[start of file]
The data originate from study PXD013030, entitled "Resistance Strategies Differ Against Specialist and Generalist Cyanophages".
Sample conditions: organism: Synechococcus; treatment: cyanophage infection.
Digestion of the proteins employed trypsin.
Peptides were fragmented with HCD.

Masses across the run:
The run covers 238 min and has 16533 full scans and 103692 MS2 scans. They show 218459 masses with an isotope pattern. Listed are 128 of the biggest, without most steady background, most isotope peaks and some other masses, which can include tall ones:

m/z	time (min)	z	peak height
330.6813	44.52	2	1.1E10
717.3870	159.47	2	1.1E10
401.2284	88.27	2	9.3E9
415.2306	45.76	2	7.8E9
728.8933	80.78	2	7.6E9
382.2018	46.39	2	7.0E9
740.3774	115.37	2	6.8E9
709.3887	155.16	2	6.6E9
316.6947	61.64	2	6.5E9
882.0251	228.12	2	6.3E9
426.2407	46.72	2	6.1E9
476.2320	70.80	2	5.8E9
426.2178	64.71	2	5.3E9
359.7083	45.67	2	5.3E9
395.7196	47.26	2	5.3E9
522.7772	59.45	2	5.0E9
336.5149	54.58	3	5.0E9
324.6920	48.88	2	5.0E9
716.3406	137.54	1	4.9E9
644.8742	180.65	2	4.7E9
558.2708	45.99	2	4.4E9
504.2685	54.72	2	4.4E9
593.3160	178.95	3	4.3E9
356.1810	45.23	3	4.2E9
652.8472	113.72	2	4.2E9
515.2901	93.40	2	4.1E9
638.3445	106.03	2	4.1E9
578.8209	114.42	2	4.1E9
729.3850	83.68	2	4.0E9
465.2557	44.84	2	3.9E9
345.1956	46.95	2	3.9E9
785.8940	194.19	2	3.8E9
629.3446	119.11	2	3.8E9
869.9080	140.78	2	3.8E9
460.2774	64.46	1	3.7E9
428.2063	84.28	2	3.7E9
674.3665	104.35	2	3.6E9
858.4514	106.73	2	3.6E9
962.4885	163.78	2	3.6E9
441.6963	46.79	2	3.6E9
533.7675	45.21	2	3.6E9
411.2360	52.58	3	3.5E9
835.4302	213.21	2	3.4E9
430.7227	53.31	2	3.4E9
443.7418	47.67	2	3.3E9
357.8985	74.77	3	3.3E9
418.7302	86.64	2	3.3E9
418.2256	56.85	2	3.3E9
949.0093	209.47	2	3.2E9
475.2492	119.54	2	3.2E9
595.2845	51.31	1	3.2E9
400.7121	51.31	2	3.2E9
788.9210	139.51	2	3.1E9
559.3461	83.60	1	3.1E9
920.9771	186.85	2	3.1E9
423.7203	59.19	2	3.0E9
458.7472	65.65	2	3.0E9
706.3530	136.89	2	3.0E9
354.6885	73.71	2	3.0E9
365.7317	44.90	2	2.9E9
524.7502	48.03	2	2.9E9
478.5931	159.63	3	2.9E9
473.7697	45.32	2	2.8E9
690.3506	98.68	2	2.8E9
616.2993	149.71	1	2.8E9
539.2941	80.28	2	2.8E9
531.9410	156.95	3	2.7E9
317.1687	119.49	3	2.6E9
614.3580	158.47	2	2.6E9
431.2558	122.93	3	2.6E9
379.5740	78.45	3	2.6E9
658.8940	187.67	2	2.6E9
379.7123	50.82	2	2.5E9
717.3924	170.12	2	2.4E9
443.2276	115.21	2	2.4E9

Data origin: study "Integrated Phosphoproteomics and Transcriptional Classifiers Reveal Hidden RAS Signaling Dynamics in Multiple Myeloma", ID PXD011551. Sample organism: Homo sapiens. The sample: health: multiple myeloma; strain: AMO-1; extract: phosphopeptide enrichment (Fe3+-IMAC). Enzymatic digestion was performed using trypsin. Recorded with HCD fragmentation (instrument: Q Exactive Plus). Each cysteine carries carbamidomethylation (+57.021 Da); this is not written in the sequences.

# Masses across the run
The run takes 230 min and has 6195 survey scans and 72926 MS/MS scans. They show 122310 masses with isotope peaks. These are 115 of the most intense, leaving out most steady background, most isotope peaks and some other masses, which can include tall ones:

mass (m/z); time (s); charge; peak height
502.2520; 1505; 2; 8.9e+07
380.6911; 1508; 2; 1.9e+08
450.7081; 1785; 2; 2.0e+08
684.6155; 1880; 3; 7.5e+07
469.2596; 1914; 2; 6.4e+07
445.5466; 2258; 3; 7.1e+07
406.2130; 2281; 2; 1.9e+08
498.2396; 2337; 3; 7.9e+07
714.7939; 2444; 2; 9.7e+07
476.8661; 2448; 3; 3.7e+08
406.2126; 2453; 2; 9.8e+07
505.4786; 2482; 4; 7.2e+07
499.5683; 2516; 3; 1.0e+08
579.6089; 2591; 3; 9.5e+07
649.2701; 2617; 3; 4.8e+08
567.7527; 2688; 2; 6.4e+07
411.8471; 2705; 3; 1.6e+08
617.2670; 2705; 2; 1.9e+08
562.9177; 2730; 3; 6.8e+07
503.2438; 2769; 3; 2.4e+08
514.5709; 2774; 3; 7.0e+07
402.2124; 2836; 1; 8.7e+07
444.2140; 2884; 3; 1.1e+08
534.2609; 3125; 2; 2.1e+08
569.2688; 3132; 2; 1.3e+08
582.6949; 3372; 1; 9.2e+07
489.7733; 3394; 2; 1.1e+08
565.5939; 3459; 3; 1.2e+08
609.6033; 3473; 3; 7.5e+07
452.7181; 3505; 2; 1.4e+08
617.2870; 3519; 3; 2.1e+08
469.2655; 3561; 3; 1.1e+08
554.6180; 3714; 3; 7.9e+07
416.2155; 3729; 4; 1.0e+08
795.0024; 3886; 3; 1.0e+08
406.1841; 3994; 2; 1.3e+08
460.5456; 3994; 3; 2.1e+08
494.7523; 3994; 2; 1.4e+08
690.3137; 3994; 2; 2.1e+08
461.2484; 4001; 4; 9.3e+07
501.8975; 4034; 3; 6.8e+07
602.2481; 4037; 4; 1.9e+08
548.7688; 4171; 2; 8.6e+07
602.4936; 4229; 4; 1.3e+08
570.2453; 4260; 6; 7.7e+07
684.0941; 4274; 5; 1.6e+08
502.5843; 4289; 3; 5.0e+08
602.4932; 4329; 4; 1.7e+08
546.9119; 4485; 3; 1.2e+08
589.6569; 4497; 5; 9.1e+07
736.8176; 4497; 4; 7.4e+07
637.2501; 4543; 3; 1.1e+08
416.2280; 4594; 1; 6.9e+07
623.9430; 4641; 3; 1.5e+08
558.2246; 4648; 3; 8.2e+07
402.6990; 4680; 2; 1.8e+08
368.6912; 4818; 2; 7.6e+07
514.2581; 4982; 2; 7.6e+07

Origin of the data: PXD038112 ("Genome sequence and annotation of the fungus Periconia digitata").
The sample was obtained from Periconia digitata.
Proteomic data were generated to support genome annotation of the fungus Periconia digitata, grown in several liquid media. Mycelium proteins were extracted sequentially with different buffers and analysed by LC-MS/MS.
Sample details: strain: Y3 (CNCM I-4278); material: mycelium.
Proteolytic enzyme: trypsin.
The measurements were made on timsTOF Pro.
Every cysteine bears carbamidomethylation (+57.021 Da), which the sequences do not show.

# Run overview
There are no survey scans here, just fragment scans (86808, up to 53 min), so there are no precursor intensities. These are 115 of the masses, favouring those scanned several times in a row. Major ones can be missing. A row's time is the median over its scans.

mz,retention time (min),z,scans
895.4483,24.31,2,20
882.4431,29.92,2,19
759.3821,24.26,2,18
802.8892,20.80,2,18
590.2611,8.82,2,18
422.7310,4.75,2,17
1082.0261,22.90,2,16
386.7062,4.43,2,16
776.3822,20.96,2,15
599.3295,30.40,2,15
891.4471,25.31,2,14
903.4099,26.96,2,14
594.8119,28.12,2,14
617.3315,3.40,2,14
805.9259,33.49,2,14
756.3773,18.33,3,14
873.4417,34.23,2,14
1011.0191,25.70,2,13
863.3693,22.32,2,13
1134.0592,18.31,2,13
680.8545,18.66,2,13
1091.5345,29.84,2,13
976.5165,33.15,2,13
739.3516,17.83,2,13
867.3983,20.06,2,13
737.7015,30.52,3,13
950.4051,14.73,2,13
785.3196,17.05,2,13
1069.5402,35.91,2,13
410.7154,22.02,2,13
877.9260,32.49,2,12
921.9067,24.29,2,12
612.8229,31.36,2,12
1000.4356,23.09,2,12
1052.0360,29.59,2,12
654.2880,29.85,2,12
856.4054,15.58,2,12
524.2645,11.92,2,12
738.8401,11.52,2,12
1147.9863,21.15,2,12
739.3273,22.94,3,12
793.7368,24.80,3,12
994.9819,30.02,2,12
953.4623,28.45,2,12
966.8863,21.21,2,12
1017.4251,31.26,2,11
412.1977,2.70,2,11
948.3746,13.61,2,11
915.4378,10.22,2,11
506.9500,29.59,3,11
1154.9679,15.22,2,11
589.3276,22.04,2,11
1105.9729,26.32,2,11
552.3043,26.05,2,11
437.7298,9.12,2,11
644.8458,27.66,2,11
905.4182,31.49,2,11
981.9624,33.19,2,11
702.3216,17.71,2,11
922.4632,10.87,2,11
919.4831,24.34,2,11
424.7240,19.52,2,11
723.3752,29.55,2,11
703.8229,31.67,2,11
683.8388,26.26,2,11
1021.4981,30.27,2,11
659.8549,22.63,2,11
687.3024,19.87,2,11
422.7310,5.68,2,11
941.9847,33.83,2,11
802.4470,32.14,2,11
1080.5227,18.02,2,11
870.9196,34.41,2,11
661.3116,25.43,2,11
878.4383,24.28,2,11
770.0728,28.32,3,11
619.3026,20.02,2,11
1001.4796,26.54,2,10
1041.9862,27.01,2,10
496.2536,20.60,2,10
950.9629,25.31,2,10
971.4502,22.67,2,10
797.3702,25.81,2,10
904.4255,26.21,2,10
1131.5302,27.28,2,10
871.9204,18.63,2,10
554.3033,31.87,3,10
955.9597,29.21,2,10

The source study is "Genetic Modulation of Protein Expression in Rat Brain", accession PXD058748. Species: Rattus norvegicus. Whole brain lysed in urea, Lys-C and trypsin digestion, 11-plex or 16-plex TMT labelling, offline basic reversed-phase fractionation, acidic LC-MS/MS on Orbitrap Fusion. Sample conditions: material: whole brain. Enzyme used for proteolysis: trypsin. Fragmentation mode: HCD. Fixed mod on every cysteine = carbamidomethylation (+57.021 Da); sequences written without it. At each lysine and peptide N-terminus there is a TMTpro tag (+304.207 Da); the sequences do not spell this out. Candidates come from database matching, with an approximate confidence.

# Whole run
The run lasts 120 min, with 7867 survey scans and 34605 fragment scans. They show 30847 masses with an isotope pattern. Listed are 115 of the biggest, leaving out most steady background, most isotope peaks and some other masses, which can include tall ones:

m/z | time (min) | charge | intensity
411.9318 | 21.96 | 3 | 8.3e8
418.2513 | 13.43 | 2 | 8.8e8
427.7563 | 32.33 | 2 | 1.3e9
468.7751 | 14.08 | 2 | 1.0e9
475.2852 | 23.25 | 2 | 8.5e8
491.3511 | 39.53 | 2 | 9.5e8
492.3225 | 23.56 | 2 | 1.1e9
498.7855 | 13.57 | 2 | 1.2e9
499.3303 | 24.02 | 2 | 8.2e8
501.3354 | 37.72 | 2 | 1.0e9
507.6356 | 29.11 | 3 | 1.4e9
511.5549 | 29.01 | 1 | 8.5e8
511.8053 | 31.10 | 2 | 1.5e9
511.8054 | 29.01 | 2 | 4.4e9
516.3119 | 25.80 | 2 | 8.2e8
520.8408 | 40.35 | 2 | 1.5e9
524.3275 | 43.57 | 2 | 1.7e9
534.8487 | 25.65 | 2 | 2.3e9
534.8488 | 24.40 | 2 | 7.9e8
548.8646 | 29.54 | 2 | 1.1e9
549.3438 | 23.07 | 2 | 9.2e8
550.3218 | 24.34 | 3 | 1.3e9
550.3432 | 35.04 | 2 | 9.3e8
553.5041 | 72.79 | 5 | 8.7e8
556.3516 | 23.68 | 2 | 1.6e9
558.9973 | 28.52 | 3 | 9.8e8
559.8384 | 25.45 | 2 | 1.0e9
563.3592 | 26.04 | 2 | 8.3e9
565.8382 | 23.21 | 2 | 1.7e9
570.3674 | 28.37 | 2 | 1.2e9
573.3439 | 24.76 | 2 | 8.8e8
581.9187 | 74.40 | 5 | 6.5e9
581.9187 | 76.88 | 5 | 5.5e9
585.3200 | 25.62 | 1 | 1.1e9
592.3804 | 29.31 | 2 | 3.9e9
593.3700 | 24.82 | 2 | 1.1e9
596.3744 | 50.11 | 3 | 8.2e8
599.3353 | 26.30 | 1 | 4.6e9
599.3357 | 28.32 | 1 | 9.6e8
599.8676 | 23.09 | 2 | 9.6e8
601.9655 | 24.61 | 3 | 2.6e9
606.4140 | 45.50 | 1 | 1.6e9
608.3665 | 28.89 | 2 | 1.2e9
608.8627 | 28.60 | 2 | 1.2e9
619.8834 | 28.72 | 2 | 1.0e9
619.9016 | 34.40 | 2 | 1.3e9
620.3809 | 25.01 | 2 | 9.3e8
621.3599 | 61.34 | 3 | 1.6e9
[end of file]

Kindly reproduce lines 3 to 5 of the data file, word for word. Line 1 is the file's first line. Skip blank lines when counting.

Digestion of the proteins employed trypsin.
Peptides were fragmented with HCD.

Masses across the run: